Fearing that a surcharge could affect the spiritual life of the Christian demonstrates a fundamental misunderstanding of prayer, placing one's faith in the American religion of consumerism and self. Don't blame a cellular carrier for your anonymity-seeking, self-involved approach to prayer. Go to church, be vulnerable, and grow in the knowledge of Jesus Christ.


Why Are Millennials Protesting? (because they're all mentally ill)

Awful Quote

"Many of these Millennials coming from broken homes then subject to all kinds of radicalized teaching on our college campuses, and all types of identity politics, and told that what matters most is how I feel about things, and how I want to be known and identified, and on and on it goes." (full article here)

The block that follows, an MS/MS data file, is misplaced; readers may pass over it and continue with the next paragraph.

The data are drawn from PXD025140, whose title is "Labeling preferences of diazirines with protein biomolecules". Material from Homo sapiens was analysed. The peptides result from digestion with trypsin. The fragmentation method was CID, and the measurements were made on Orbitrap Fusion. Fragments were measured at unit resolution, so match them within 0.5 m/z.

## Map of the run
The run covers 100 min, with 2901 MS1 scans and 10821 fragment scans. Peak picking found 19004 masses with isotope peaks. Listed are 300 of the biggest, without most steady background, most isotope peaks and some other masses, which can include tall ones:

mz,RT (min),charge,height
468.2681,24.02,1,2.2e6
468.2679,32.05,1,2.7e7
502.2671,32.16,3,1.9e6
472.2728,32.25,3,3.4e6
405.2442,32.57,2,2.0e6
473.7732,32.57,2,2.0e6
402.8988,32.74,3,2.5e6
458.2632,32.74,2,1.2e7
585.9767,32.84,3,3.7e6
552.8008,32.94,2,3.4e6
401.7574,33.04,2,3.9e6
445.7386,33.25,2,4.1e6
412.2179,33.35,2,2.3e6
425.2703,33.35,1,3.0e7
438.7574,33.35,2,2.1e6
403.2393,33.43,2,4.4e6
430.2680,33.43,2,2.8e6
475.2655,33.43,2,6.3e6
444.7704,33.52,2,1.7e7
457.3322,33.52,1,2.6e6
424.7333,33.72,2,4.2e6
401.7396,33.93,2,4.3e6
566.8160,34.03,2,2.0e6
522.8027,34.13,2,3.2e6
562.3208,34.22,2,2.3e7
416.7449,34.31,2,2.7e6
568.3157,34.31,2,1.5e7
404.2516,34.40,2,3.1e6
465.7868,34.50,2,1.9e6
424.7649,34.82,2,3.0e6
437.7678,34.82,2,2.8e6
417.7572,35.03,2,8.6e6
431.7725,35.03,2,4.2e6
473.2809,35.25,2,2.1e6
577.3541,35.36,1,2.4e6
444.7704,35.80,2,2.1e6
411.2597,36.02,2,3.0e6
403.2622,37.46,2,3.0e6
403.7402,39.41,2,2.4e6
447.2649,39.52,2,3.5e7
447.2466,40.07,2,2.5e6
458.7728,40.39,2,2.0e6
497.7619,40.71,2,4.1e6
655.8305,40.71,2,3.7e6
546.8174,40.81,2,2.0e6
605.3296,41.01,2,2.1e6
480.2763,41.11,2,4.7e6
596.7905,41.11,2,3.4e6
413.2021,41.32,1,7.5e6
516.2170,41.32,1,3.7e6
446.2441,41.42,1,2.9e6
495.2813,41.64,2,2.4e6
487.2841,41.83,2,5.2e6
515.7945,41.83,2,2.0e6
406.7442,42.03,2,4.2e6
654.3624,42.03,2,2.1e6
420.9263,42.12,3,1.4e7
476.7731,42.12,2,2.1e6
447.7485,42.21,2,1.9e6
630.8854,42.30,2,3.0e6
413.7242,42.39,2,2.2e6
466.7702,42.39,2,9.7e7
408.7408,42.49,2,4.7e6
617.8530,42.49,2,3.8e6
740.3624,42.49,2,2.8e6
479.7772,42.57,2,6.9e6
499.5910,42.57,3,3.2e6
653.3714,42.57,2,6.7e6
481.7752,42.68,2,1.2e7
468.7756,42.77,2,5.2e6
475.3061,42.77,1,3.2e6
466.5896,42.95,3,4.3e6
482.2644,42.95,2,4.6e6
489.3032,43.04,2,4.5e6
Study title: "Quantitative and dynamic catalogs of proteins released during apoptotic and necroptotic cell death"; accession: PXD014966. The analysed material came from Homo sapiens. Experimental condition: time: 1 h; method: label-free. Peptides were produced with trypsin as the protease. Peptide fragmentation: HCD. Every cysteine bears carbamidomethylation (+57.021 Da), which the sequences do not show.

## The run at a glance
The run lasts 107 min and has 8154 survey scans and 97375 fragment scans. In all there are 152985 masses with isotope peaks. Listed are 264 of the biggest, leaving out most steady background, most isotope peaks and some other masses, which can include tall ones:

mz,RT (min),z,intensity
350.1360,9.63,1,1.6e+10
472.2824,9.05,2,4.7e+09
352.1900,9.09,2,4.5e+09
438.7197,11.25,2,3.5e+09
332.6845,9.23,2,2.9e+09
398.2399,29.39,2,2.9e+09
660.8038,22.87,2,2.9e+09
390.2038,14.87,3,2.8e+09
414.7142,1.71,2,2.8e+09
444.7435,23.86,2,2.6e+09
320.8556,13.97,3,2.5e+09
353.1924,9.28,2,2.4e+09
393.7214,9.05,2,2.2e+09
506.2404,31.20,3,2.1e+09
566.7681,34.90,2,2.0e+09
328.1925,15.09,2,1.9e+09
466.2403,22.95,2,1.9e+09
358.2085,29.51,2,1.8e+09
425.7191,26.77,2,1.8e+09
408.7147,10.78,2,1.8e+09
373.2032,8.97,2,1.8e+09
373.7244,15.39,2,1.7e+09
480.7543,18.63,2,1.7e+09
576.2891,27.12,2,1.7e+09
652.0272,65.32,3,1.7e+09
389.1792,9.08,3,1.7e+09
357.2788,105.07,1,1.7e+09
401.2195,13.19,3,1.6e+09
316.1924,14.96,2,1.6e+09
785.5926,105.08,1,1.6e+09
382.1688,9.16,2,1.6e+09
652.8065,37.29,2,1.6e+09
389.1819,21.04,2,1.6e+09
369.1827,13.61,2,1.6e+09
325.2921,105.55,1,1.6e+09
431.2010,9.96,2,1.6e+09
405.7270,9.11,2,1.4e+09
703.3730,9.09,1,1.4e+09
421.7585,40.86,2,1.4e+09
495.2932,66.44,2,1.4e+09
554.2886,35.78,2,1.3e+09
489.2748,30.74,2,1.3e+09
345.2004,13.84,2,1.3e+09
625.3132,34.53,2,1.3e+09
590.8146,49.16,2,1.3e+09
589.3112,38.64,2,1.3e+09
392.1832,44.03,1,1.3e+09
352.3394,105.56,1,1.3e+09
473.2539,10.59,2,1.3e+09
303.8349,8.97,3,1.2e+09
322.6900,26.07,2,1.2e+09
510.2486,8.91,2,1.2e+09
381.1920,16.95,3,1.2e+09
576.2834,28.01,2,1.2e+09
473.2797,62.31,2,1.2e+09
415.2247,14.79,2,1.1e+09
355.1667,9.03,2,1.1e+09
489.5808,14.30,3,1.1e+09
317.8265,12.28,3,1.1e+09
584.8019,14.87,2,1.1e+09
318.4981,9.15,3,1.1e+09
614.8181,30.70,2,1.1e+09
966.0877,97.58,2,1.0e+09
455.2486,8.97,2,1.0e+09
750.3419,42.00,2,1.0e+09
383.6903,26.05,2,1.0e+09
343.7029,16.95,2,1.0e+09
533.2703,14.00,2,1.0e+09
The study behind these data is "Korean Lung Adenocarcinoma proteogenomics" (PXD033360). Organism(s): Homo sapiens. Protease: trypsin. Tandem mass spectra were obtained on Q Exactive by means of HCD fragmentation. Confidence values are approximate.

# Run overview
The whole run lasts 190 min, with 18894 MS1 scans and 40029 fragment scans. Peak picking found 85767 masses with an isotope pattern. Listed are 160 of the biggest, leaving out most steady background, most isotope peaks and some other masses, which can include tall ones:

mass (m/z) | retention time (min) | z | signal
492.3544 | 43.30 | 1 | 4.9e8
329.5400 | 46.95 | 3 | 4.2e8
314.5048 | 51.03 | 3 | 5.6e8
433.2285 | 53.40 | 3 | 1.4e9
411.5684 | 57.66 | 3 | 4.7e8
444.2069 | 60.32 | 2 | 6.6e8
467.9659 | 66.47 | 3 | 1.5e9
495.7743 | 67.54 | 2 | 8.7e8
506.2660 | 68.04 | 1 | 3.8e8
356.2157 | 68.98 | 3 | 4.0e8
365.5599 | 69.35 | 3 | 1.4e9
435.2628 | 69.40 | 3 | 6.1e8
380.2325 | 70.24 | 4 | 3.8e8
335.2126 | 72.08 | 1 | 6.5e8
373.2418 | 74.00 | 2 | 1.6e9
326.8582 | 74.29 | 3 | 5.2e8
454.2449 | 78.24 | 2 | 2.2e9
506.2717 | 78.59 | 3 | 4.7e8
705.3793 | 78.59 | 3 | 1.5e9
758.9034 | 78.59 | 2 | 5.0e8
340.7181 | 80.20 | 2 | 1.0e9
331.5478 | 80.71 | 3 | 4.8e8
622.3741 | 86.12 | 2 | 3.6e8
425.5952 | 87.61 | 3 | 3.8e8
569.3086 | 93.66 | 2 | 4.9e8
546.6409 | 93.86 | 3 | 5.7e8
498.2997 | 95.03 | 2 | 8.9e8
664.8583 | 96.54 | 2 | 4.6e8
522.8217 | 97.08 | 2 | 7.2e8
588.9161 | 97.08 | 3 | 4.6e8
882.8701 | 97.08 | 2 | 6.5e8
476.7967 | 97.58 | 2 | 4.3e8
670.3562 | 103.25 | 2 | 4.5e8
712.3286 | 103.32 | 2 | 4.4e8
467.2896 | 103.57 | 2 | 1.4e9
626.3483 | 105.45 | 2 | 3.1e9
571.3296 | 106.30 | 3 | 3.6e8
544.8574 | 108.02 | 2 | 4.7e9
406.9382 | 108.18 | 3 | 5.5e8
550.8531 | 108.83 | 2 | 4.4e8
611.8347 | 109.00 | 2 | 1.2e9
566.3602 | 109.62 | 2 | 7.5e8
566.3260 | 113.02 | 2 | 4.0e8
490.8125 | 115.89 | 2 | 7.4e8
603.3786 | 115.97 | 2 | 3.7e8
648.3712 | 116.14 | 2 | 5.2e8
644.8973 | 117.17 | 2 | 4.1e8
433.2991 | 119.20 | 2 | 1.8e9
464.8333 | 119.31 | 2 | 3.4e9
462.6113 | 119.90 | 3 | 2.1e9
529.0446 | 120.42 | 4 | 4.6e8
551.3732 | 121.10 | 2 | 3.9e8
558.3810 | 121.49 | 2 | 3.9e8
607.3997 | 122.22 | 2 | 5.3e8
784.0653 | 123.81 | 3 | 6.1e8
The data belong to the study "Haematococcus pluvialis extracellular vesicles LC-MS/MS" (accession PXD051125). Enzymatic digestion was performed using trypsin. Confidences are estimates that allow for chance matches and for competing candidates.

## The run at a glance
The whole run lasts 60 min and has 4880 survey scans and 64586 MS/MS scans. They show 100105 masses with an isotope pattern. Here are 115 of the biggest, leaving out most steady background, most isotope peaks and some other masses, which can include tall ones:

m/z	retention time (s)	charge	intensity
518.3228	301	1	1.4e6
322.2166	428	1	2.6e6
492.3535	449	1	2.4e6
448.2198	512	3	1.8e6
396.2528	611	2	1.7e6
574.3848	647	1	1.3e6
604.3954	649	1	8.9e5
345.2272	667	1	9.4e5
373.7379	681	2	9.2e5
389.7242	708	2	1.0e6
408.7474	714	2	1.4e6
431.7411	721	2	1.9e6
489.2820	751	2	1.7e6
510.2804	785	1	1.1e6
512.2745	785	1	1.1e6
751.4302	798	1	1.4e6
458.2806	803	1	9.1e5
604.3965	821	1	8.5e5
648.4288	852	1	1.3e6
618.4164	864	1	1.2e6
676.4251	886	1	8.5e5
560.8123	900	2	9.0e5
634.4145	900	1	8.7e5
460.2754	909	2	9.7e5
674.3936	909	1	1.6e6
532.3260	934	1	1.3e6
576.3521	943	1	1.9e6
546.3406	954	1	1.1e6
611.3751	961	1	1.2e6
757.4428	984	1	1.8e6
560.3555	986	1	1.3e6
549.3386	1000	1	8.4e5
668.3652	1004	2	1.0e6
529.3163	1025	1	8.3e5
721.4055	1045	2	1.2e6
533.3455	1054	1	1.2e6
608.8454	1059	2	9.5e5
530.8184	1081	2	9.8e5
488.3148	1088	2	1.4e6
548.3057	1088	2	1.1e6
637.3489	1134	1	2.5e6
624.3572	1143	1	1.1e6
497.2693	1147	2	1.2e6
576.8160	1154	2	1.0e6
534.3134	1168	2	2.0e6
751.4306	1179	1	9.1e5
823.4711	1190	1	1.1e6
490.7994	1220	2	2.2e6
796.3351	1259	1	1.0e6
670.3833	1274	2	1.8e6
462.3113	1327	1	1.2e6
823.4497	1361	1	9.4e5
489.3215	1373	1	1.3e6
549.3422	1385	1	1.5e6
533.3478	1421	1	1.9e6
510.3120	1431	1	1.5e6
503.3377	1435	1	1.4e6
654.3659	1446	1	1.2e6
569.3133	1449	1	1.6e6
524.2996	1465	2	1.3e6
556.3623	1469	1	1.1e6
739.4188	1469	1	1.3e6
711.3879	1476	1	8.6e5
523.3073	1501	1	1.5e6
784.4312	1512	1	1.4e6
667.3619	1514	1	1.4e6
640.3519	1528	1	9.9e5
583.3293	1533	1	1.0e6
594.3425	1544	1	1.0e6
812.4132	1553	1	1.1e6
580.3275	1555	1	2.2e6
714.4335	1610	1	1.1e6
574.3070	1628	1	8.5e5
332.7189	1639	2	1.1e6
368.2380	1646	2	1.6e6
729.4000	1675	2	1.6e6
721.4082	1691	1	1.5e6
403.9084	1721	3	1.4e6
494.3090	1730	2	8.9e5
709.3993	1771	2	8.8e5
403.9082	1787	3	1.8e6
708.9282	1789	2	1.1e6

Why It's Awful

It chalks up Millennial activism and interest in social justice to mental illness. It implies that the only reason Millennials think the way they do is because their mental illness was exploited by the left-wing agenda. It suggests that Millennials are protesting various social issues to medicate their own "personal pain" and "personal guilt".

How to Not be Awful

I'm not a college student. I've never protested anything and, unlike a certain 62-year-old college professor with professional headshots, I've never paid for my selfies. But I'm still a Millennial.

I'm a Millennial who's been married for nearly 10 years, has a 3-year-old daughter, owns a home, and could buy a decent car with the current balance in my retirement plan. You would think that someone with a Ph.D. could do the math and figure out that those born between 1980-2000 would include more than the early twenty-somethings, but I digress.